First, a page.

- Cabinet and Drawer Locks - Cabinet and drawer locks are basically what they say. They are locks to help keep your baby out of dangerous things within your house. It is recommended that you place any and all hazardous materials out of babies' reach, or out in the garage, however, this is not always possible. So cabinet and drawer locks can work very well for this purpose. They also work for keeping your baby or toddler from tearing though every one of your dish towels all day long as well. They can either be inside your cabinet or drawer or outside. Typically the ones that go outside only work if there are two doors next to each other, as they hook on each door handle and keep each other closed.
- When dealing with decks and banisters, there are also products available. There is a mesh netting that does require that you screw it in place, but it will prevent little bodies from getting though the holes within the banisters or deck rails. They also sell plastic sheets that work well for this purpose.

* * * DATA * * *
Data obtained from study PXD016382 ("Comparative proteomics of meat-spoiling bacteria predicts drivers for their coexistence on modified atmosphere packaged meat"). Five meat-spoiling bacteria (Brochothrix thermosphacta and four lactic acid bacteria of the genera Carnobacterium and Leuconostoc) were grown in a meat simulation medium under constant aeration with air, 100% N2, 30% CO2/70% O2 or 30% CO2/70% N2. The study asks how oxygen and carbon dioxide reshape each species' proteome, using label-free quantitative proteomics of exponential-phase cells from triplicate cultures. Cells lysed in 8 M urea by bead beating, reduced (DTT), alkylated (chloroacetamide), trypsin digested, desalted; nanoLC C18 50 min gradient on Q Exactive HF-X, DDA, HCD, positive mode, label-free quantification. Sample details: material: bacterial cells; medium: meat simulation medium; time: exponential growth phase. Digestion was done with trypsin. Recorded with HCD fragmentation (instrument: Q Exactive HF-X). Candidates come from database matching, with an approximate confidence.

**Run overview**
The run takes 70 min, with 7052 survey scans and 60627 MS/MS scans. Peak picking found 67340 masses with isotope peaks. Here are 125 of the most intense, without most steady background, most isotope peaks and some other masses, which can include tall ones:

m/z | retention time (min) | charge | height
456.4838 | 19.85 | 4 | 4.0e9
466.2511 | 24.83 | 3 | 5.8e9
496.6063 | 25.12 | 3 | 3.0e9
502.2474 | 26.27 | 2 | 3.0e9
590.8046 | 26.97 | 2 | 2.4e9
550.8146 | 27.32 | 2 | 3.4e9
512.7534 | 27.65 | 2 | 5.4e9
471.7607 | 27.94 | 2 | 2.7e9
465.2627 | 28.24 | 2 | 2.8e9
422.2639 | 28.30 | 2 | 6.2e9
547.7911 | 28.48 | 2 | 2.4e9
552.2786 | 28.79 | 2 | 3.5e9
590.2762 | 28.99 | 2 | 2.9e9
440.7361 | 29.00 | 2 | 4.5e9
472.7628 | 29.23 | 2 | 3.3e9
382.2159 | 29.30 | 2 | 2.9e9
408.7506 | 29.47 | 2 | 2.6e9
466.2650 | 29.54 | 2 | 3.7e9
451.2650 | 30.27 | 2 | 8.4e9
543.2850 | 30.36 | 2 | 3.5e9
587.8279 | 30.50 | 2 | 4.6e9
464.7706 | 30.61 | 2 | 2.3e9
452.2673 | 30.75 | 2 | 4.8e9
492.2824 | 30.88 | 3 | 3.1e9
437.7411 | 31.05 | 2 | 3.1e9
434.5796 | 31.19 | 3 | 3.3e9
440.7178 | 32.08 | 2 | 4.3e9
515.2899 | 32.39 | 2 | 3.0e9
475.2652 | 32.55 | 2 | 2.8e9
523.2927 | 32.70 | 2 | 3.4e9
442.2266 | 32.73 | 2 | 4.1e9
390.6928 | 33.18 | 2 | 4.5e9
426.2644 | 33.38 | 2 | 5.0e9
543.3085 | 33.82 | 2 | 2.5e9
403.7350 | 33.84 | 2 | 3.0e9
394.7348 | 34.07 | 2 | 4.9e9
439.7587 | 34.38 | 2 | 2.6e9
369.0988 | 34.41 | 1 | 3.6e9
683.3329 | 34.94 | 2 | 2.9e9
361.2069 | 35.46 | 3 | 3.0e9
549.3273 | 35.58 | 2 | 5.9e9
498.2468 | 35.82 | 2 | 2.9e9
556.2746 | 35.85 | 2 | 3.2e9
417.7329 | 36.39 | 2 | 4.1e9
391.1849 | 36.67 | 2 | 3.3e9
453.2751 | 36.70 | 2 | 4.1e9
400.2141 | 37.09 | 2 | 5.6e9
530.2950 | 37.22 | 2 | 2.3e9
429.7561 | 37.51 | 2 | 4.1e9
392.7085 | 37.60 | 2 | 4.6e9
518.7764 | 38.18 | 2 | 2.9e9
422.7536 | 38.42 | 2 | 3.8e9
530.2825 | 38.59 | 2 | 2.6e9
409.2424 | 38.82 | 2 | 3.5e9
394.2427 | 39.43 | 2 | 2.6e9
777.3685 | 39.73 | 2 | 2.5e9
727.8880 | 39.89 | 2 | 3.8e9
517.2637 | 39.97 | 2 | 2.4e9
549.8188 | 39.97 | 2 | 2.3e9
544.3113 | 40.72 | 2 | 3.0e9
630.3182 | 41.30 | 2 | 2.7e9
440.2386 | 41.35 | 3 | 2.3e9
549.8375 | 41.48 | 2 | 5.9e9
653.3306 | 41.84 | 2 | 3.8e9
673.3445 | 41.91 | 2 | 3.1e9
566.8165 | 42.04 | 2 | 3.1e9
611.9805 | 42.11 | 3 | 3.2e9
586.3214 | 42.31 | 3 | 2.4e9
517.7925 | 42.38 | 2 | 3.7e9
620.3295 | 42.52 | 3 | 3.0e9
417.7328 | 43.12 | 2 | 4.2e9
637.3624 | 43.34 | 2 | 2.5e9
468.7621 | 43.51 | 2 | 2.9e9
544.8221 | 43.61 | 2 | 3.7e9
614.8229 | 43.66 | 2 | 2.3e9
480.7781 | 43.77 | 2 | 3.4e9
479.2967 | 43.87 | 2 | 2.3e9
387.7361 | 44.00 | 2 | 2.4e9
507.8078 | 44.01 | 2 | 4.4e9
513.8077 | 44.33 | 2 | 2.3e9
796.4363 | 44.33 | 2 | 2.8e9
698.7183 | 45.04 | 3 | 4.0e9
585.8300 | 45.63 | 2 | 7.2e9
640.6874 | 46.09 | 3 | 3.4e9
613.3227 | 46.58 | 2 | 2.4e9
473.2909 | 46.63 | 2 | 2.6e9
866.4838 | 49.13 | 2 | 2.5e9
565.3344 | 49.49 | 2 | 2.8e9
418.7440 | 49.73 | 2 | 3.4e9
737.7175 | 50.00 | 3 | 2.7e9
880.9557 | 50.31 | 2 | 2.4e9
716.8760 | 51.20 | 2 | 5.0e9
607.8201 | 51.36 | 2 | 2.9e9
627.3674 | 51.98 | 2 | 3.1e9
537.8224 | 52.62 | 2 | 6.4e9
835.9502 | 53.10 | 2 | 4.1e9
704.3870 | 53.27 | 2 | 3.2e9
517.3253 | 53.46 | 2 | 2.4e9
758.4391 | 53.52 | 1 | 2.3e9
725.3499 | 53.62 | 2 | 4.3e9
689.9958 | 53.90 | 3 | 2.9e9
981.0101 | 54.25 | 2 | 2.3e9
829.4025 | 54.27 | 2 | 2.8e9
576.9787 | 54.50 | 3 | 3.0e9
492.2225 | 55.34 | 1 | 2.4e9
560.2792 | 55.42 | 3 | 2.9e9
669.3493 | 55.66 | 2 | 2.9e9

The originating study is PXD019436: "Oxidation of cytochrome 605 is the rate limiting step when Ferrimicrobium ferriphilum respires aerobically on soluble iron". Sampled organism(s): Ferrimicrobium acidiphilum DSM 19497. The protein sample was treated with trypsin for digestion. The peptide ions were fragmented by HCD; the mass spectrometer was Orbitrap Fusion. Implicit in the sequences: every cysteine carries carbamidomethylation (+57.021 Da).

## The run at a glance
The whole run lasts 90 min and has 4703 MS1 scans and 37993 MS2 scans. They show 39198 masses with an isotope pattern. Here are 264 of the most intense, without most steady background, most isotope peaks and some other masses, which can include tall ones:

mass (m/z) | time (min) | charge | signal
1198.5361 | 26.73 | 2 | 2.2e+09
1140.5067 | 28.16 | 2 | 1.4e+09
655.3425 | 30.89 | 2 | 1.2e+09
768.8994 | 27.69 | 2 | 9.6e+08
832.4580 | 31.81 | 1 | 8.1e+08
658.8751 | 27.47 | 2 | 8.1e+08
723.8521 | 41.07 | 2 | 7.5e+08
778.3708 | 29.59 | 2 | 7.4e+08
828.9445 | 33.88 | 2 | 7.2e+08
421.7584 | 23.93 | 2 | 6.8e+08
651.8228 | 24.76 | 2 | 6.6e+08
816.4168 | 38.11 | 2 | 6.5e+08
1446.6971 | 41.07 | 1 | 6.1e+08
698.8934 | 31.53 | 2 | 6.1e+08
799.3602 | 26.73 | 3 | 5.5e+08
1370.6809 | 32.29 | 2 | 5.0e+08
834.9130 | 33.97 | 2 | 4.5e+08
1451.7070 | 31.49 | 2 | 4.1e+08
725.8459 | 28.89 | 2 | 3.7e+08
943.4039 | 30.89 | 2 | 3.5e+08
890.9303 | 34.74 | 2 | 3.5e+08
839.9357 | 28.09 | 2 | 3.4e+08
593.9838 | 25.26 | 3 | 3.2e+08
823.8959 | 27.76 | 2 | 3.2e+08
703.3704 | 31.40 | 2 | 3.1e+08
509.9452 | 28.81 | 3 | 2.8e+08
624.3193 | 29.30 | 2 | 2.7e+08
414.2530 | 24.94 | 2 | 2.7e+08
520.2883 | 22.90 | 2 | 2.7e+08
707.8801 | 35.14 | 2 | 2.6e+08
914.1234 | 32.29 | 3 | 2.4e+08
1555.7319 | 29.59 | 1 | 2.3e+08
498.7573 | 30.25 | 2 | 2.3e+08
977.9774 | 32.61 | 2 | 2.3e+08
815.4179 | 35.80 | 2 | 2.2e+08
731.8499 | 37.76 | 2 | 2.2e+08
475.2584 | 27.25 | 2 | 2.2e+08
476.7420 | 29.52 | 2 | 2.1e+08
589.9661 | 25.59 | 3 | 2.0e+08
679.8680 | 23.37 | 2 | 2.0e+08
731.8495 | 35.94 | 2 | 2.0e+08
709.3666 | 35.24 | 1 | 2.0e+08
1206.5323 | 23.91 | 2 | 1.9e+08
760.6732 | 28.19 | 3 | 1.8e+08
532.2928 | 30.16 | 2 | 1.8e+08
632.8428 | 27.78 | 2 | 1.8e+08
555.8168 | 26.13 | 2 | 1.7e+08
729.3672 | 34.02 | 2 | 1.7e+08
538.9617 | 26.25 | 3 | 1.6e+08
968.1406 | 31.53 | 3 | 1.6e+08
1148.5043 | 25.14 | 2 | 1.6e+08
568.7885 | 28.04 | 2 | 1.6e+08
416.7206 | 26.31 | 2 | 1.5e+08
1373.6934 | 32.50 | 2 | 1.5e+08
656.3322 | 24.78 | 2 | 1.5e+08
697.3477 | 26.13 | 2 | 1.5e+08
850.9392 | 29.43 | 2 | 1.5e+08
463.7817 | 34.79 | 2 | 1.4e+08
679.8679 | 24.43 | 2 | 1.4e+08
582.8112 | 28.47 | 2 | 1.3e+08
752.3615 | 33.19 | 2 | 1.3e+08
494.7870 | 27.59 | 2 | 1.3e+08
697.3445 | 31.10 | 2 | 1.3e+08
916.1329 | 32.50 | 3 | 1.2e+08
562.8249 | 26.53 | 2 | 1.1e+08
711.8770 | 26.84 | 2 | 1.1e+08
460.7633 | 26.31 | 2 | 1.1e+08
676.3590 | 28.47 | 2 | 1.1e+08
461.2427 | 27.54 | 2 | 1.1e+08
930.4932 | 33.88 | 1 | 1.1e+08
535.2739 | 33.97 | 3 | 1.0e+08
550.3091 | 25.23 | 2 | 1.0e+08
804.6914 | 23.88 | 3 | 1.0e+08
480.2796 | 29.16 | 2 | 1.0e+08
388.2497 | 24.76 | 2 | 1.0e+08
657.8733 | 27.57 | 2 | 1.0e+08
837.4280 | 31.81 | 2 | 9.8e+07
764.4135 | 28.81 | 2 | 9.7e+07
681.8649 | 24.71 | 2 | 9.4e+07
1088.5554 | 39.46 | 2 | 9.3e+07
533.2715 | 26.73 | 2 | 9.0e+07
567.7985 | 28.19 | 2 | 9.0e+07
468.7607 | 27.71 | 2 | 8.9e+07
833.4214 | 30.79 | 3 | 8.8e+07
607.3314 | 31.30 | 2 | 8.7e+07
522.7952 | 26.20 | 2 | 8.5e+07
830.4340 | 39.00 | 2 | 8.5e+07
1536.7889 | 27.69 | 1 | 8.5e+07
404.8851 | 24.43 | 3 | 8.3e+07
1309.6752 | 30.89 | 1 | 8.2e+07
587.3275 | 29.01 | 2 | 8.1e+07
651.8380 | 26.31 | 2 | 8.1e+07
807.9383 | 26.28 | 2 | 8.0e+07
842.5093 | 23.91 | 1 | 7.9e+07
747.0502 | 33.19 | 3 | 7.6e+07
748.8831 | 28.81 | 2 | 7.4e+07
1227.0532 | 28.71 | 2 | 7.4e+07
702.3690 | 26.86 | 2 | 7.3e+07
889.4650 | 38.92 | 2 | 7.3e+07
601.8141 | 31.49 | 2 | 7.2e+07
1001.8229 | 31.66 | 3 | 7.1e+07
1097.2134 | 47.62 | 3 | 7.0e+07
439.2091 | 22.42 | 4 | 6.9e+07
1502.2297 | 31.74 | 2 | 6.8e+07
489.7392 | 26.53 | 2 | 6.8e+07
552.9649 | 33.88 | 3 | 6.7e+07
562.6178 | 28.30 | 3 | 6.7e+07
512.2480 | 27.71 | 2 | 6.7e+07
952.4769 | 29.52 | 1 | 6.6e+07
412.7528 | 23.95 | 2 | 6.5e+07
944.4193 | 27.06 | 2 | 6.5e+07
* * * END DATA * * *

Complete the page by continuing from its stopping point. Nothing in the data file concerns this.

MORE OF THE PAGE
Particular Rooms Needing Proofing Attention
- The Nursery: When in the nursery, you will want to be sure first that the crib is not placed near a window or near cords from blinds. You will also want to be sure that you cannot fit a can of soda between the rails of the crib (all cribs made after the 1950's are made so that you cannot; that is why it is imperative that you do not use hand-me-down cribs from that era). The mattress also need to be firm, and there is no "bedding" within the crib. The only thing recommended to be inside the crib with your infant (especially) is a well fitted crib sheet. (As your baby gets older and can move around better, you can put items to play with, or a "lovey" in, just be very sure that your child is in full control over their head before doing so.)